by Rob Marchant
What has David Cameron done so far, which has marked him out as a prime minister? The answer is, surprisingly little, as John Rentoul observes in the Independent on Sunday: “…the Prime Minister seems unformed. He is adroit at reacting to events, but not so good at making them happen.”
But that does not mean he is unpopular (despite lots of potential reasons for this to be so), or that he will lose the next general election. It is just an example of an era, post-2010, which has seemingly been defined by a lack of seriousness of purpose on the part of the major parties.
Cameron has scored a few political successes. He has done what few would have predicted: he has put together, and held together, a coalition that has lasted nearly two years and will quite likely last five.
He has been successful, thus far, in winning public support for his eminently populist handbagging of his EU partners, although only time will tell whether he was wise to do so. He is generally felt to have had a “good war” in Libya.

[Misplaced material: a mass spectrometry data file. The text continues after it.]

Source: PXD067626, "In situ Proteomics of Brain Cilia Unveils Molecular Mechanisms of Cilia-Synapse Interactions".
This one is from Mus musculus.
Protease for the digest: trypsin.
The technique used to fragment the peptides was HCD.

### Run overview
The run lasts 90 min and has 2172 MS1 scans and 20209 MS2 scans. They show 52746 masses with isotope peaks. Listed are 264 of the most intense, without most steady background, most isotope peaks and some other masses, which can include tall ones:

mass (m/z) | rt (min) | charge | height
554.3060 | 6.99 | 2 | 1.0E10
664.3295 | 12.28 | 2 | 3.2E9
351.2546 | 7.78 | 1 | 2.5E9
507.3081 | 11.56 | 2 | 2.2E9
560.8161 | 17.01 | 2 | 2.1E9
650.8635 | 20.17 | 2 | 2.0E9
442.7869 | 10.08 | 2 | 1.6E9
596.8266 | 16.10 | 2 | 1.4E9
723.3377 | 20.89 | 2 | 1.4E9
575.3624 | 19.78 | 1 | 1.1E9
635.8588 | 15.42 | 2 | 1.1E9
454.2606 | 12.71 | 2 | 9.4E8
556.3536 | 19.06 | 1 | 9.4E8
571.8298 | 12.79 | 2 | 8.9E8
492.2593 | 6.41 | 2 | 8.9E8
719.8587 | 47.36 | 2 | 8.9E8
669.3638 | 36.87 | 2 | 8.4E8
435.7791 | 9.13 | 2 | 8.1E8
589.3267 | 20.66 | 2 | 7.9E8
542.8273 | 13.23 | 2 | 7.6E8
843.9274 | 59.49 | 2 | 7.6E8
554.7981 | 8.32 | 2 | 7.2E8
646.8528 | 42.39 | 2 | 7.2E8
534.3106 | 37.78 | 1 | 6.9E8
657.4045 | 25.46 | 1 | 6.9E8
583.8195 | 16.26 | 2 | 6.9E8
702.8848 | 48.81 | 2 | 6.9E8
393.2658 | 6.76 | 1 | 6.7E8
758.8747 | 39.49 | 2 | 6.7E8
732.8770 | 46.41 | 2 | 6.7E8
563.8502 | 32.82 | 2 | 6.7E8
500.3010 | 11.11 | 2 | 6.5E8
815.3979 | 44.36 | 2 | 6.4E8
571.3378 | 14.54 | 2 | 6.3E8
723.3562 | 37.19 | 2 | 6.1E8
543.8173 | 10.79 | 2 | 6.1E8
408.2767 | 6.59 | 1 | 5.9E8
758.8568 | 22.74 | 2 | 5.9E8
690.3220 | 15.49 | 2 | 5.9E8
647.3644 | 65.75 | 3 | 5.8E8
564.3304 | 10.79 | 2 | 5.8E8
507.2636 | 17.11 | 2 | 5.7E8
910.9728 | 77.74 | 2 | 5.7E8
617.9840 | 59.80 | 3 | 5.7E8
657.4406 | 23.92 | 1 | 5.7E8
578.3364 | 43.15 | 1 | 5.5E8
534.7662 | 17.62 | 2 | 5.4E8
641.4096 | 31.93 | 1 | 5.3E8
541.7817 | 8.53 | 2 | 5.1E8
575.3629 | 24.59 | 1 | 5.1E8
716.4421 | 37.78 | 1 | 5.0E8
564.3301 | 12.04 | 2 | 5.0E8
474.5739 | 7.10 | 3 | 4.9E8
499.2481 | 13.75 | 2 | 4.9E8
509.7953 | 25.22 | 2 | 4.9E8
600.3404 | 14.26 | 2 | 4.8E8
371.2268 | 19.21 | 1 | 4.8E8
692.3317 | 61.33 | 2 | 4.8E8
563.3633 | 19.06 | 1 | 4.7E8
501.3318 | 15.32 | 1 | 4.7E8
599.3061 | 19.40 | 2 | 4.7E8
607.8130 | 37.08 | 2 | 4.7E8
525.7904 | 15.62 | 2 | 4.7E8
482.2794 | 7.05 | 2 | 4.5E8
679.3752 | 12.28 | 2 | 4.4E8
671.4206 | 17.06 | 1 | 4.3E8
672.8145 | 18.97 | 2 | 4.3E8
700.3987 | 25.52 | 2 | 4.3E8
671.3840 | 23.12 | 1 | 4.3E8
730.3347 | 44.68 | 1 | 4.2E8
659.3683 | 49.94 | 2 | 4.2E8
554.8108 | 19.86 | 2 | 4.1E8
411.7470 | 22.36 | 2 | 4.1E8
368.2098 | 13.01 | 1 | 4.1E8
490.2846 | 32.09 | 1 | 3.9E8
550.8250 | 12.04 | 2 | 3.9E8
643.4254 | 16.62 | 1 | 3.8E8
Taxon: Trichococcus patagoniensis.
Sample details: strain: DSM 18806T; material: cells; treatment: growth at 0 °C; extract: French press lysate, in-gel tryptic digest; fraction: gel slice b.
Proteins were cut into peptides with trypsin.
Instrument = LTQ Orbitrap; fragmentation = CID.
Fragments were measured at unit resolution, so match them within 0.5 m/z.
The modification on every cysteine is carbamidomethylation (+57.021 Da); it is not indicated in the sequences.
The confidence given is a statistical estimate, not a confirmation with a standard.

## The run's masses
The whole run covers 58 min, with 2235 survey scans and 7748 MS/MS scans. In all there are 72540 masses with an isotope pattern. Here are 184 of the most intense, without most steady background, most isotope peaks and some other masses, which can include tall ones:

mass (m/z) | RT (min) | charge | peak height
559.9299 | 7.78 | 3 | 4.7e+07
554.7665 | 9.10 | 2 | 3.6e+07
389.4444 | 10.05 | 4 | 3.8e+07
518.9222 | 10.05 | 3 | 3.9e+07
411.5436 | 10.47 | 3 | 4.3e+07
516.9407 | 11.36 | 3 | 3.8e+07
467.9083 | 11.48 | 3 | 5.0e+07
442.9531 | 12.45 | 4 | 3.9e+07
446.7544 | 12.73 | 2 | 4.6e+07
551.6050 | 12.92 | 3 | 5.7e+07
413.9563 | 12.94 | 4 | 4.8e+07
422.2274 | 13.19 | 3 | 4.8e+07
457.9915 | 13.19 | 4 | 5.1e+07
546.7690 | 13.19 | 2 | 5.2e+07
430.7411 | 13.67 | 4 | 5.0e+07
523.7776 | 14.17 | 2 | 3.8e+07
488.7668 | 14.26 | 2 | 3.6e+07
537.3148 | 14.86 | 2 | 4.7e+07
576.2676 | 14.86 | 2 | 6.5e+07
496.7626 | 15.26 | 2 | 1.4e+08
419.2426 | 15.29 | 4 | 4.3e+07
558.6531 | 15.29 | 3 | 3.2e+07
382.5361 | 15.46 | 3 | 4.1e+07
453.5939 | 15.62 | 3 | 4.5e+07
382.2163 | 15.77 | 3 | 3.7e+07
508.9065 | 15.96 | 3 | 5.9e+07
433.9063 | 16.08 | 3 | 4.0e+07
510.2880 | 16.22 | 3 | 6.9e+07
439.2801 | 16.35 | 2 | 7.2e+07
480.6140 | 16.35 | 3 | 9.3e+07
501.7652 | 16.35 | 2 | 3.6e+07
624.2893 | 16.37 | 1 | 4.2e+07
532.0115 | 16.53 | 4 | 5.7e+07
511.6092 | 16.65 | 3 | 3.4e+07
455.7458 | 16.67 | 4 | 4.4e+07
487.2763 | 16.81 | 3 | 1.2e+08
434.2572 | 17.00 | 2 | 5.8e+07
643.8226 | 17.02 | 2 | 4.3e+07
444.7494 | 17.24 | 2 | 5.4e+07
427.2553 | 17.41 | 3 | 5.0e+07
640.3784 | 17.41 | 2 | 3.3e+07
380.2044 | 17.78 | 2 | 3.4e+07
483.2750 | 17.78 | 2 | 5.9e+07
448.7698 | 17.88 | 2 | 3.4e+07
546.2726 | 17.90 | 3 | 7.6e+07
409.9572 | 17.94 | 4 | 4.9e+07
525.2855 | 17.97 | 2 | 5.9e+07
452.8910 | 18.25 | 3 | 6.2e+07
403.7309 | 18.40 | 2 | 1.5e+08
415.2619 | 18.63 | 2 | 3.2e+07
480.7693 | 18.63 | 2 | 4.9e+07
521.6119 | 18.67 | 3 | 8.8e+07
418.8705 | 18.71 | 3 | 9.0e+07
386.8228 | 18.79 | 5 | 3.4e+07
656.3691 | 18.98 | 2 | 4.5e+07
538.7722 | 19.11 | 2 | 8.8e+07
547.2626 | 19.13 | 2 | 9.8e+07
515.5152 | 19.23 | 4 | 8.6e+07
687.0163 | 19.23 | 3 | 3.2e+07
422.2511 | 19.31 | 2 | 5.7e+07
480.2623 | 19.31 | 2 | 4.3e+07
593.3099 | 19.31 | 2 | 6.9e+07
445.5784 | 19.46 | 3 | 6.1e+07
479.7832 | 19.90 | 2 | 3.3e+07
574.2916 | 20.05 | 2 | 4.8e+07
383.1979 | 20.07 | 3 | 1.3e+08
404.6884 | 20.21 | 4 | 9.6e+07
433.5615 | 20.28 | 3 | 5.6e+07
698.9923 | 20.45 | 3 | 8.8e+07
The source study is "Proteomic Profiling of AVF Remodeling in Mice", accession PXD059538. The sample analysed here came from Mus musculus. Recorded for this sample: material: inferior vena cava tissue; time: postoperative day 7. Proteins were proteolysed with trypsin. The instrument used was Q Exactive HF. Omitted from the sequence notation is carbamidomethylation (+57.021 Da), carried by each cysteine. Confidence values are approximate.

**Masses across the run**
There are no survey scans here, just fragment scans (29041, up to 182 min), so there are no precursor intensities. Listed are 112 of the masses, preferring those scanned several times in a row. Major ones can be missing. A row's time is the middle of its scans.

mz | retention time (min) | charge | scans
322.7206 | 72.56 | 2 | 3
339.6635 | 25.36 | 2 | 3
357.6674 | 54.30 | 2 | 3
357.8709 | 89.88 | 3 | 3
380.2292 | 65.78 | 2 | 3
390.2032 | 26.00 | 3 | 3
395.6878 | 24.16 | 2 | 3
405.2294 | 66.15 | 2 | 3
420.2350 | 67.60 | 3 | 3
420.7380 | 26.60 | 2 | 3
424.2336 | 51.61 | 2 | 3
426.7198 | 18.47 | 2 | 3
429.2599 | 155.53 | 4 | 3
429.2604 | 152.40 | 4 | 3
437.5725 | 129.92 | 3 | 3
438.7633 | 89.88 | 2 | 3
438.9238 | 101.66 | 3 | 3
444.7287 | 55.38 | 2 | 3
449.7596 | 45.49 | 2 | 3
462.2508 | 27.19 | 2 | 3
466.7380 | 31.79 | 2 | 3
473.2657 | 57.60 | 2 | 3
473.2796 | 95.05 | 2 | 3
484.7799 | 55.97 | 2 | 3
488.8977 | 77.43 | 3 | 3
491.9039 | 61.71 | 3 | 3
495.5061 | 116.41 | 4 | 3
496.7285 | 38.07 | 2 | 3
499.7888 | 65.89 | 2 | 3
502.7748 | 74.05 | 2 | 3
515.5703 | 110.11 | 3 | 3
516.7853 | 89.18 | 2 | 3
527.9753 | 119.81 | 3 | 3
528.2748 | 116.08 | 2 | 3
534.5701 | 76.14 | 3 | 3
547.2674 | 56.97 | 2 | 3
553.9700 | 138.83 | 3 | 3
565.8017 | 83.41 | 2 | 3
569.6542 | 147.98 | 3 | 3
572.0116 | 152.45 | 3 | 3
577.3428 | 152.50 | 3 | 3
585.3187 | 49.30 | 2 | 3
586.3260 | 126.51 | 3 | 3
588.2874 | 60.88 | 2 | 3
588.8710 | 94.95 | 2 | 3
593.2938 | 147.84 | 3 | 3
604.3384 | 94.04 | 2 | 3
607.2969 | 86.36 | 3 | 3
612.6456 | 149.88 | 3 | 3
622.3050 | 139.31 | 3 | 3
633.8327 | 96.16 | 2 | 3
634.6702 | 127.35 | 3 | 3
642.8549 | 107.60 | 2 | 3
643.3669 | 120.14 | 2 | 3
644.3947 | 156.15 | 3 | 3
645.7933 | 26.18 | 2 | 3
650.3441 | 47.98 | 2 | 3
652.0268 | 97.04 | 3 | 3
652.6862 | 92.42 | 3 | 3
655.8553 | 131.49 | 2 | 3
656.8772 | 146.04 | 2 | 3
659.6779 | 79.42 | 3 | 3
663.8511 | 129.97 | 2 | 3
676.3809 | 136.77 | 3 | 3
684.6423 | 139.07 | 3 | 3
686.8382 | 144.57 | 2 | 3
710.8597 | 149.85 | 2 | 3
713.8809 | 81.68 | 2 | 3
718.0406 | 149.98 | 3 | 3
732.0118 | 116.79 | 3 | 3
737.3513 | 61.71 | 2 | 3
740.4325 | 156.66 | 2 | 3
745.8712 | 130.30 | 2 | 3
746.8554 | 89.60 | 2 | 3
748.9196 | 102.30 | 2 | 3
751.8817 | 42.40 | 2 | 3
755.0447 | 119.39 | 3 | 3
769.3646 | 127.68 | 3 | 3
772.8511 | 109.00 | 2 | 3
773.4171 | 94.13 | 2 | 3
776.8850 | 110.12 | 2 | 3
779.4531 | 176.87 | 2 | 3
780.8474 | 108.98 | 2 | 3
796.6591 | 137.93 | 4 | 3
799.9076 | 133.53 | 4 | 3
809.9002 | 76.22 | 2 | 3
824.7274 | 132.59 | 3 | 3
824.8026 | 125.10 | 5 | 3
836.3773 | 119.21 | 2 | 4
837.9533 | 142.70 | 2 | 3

But as regards defining a domestic policy direction for his government, he has relatively little to show: an austerity program, showing strength but courting unpopularity; and education reforms which are competent and probably modestly positive with the public, although mostly despised by Labour. The rest is largely either a blur, with no significant impact made, or a mess.
Now compare and contrast with his coalition partner. Clegg made a textbook populist pitch before the election, “an end to politics as usual”, before demonstrating eighteen days later, via the person of David Laws, that he represented just the opposite.
Being a junior coalition partner encourages populism, because of one’s limited impact on events and the inevitable going along with large numbers of things which you do not like. There’s not much else you can do: hence the rubbish about “alarm clock Britain”, Clegg’s desperate and probably doomed scrabbling around for a distinct identity for his party.
And lastly - in the order in which the media currently treat the three parties – we come to Labour. Miliband at times seems populist, but it is not in the sense that most people would recognise. And this is because his populism is mostly directed inwards, at his own party, and what they want to hear.